Minto mine is now being put into care and maintenance. Mining operations to cease “imminently,” according to a press release.

UPDATED: Minto mine shutting down after sale, bogged down by copper prices, falls though

Capstone is putting the mine in care and maintenance after sale to Pembridge Resources fell through

Capstone Mining Corp. is shutting down operations at its Minto mine after a deal to sell the property to a U.K.-based company fell through, a decision that will result in the loss of about 200 jobs.

Capstone made the announcement in a press release Oct. 11.

Earlier this year, Capstone had struck a deal with Pembridge Resources to to buy Minto, located about 240 kilometres north of Whitehorse and the Yukon’s only active hard rock mine, for US$37.5 million and 9.9 per cent of Pembridge’s shares.

However, according to Capstone’s press release, the sale was cancelled after Pembridge was “unsuccessful in completing the financing required to complete the transaction” due to “unfavourable equity market conditions” — namely, the price of copper, Minto’s primary product.

The price of a pound of the metal fell from more than US$3 a pound in June to less than US$2.60 a few months later. It’s currently sitting around US$2.80.

The mine is now transitioning into care and maintenance mode, the release says, with mining operations to cease “imminently” and milling operations to end in the “next few weeks” once the mine’s current ore stockpile is processed. Blasting and development were halted immediately.

Up until Oct. 10, Minto employed 216 people, Capstone’s vice president of investor relations and communications Cindy Burnett said in an interview Oct. 11 — 119 Minto employees and 97 contractors.

As part of the care and maintenance phase, a core team of about 12 Minto employees will be kept on site to take care of things like environmental monitoring, water treatment, machinery maintenance and ensuring underground portions of the mine don’t flood.

Twenty-four Minto employees were immediately laid off on Oct. 11. The rest will be laid off gradually as operations wind down.

Capstone estimates that it will cost about US$5 million for the rest of 2018 and again 2019 to put Minto into its care and maintenance phase, and under US$4 million for every year after that.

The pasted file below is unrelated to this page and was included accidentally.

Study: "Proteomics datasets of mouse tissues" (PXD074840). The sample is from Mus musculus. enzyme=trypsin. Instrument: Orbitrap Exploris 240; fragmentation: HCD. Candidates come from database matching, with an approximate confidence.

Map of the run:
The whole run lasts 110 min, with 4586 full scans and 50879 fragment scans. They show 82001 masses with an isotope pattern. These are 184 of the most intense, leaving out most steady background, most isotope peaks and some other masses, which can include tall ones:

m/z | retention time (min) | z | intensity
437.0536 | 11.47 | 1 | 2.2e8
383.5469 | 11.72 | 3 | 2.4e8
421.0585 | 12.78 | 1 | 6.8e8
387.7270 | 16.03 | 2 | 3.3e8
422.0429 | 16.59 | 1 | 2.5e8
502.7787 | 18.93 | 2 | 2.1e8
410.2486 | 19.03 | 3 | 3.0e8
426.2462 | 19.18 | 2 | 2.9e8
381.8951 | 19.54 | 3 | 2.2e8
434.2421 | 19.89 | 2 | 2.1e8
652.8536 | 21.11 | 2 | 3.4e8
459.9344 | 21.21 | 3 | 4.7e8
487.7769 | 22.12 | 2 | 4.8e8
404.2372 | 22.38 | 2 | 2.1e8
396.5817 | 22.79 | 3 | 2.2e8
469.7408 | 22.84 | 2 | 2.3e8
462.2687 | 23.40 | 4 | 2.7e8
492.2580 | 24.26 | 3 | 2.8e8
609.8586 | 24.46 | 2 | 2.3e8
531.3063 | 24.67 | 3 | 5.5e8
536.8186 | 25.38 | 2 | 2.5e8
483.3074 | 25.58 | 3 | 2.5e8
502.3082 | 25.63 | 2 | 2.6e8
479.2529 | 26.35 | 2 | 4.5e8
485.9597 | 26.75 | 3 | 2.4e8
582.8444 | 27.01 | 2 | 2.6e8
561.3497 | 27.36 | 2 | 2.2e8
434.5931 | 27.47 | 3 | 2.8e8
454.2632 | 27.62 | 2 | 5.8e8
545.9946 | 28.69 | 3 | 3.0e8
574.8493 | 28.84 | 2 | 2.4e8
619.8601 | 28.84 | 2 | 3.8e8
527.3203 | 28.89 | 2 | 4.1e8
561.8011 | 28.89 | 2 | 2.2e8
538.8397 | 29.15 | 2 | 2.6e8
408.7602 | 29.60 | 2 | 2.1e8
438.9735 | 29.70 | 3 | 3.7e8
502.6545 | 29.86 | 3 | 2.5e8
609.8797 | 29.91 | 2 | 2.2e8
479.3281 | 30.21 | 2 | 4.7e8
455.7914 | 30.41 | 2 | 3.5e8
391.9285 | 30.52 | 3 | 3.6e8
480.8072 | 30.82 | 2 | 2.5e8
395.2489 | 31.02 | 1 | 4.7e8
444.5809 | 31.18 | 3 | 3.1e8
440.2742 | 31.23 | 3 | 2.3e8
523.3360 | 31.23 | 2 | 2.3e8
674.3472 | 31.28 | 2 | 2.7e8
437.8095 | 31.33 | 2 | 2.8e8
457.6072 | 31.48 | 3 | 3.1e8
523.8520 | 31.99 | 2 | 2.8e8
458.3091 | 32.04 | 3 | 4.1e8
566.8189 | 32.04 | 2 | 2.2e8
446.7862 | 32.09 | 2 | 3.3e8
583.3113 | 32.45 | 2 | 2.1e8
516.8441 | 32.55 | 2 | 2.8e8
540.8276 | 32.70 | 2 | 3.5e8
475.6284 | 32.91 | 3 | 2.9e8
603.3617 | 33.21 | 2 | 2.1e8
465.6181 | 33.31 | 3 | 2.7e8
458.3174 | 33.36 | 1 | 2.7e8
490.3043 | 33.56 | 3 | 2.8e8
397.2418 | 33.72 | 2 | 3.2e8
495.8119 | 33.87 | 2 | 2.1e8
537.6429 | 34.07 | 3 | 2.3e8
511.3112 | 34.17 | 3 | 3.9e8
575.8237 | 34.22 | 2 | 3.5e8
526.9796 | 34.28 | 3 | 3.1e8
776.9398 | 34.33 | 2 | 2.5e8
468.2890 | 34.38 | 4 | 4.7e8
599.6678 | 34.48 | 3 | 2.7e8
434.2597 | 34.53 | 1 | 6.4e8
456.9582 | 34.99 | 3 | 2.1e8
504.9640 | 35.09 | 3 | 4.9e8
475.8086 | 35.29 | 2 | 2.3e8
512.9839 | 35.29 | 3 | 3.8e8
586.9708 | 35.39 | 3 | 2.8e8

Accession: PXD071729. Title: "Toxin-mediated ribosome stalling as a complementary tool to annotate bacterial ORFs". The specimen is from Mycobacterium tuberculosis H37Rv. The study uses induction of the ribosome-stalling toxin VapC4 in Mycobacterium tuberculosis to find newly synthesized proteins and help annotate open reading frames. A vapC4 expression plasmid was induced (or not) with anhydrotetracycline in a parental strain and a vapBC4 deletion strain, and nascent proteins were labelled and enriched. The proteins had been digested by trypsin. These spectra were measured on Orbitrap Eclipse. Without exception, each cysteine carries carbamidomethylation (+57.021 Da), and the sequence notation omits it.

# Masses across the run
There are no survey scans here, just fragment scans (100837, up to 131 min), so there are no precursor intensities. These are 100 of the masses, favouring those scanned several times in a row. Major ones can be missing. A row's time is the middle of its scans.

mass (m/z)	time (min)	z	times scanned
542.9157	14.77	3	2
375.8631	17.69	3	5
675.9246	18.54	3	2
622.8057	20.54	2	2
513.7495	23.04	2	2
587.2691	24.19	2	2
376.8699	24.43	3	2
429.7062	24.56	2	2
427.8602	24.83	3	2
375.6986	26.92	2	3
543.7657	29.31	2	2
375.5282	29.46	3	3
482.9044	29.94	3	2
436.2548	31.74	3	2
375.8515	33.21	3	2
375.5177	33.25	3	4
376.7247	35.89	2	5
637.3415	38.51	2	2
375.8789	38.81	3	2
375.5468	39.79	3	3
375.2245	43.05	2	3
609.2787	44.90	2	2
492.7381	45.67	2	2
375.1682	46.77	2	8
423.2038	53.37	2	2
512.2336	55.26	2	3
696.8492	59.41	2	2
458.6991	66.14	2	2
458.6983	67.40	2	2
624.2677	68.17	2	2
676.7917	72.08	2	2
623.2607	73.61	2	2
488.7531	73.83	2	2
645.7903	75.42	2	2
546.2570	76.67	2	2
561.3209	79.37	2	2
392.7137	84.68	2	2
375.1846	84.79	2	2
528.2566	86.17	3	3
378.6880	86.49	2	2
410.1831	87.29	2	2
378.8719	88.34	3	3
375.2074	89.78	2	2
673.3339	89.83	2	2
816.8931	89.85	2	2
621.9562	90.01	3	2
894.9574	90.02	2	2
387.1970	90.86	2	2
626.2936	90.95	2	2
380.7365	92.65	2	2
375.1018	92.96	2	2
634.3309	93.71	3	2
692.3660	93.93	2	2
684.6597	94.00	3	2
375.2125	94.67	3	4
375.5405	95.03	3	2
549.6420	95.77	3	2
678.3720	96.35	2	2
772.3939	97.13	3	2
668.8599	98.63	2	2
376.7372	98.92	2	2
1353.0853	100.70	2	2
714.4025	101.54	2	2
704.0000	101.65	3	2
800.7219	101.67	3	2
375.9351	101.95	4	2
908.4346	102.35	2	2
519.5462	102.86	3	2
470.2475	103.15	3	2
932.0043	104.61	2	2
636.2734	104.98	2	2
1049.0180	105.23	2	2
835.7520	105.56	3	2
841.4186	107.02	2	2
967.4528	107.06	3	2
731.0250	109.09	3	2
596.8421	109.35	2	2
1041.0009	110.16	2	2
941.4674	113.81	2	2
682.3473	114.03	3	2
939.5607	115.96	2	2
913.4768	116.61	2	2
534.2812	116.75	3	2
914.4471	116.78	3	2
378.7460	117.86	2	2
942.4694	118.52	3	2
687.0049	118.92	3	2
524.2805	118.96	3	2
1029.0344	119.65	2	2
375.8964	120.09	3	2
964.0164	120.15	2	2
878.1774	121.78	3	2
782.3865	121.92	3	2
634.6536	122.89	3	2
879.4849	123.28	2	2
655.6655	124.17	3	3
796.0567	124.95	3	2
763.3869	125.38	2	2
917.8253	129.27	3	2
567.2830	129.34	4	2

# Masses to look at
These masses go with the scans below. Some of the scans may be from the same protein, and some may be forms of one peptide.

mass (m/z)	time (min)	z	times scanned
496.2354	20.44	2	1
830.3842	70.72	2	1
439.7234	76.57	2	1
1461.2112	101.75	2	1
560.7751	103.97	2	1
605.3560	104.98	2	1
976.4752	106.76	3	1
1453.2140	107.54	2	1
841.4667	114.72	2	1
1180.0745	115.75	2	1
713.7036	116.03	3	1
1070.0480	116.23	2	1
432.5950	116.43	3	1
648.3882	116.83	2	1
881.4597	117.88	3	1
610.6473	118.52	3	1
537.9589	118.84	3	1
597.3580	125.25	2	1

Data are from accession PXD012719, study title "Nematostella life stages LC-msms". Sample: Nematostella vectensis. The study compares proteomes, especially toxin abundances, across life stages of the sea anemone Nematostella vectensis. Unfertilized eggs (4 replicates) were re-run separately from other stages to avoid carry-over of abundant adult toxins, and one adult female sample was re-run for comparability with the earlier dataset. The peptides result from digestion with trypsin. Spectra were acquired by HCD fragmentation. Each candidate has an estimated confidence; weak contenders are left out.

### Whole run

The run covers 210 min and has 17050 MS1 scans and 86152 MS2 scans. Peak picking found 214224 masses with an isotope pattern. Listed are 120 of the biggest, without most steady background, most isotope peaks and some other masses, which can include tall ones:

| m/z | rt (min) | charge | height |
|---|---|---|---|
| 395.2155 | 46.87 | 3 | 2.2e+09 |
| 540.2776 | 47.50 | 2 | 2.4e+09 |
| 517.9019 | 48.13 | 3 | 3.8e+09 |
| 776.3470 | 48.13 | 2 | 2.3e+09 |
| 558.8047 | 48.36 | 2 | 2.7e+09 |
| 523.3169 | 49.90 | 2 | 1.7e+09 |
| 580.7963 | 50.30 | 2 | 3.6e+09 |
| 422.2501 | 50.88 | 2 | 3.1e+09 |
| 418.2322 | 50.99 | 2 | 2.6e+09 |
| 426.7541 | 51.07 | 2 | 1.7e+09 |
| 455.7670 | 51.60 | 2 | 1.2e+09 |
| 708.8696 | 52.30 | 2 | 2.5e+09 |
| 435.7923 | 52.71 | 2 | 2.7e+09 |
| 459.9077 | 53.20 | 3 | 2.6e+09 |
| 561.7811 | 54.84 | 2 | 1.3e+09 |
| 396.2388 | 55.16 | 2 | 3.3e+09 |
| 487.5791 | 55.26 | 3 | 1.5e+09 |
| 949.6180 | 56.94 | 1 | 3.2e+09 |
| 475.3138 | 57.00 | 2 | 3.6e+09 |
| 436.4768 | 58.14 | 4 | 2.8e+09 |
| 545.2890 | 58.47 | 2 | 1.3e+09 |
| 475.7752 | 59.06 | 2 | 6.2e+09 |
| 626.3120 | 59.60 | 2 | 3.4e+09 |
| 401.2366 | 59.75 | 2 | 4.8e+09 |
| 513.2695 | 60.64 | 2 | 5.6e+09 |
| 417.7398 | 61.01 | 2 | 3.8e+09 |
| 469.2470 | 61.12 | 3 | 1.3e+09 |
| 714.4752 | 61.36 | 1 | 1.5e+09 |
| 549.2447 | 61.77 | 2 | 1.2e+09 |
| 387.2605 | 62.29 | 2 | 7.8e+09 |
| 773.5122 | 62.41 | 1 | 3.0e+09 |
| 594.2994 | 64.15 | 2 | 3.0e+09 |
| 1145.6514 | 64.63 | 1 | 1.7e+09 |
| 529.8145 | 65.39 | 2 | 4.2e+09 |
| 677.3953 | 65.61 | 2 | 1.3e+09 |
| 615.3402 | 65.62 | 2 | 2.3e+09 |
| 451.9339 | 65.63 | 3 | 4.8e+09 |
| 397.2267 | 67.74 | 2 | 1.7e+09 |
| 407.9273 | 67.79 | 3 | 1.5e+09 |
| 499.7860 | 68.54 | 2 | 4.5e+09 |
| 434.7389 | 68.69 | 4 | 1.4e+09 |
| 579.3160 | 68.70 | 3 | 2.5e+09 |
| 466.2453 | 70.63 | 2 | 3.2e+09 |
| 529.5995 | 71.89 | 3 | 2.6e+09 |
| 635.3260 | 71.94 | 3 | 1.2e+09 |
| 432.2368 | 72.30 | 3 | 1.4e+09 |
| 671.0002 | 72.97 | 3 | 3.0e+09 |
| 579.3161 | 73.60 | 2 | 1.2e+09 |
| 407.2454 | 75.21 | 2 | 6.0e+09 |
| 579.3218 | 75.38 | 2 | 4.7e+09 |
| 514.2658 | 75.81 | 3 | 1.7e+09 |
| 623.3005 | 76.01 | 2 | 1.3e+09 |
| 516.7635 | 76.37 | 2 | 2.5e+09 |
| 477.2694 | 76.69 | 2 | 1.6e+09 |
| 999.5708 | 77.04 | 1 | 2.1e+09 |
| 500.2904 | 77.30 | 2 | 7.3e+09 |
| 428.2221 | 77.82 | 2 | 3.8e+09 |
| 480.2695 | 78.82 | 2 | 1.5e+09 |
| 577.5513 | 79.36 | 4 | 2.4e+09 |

“The decision to put Minto on care and maintenance while we seek alternatives is to preserve and maximize its value,” Capstone president and chief executive officer Darren Pylot said in the press release. “The team will ensure Minto can be restarted efficiently and safely once the copper and equity markets improve. Minto has been an important part of Capstone’s history and we thank the team at Minto for their commitment and dedication.”

In its own press release, Pembridge also acknowledged the unfavourable market conditions, explaining that it “has determined that a renegotiation of the acquisition terms with (Capstone) is necessary to ensure the best possible outcome for Pembridge and its shareholders.”

The care and maintenance phase will “ensure it remains in a safe and stable condition while Pembridge prepares a revised offer for Minto,” the release adds, quoting Pembridge chief executive officer David Linsley as saying that it’s anticipated an “amended agreement” will be reached “in the near future.”

“Commitments for the significant majority of the financing are still in place, and we are in ongoing discussions with a number of parties to complete the final elements of a revised offer for Minto,” Linsley said in his company’s press release. “Capstone and our off-take partners have been very supportive of the decision to restructure the terms of the Minto Acquisition.”

While it’s continuing to discuss the sale with Pembridge, Capstone’s press release says that it’s also looking at “other potentially interested parties.”

Burnett added that Minto, when copper prices improve, would be a good asset for any buyer.

“Minto still has (and) produces a really well-sought-after, clean and high-grade concentrate and it’s well sought-after in world markets,” she said. “There’s still considerable reserves and resources … Structurally, it is remote and it is higher-cost because of that, but in the right copper price environment, which we’re very optimistic about in the kind of medium and long-term, it will be a good asset.”

The Minto mine first began production in 2007, primarily chunning out copper but also gold and silver as secondary products. Capstone had previously planned to pursue underground mining projects at the site until the end of 2021. It had also operated an open-pit mine at Minto but closed that, and also scrapped plans for another open-pit mine, earlier this year, a decision also tied into copper prices.

In an interview following Capstone’s announcement Oct. 11, Yukon Chamber of Mines executive director Samson Hartland said that while it’s “never good news when a mine closes,” the “silver lining” is that there are a number of other mining initiatives underway in the territory that may be able to absorb some of the laid-off Minto workers.

“For example, Victoria Gold is full-tilt in trying to get online by next year and they have a number, upwards of 350 employees on-site,” he said.

“…You always want to ensure that folks are able to be re-engaged in employment soon after such a change and I hope that some of the opportunities that exist out there with those mines that are in the pipelines and those that are being built… that there will be opportunity to pick up most if not all of those employees.”

Contact Jackie Hong at jackie.hong@yukon-news.com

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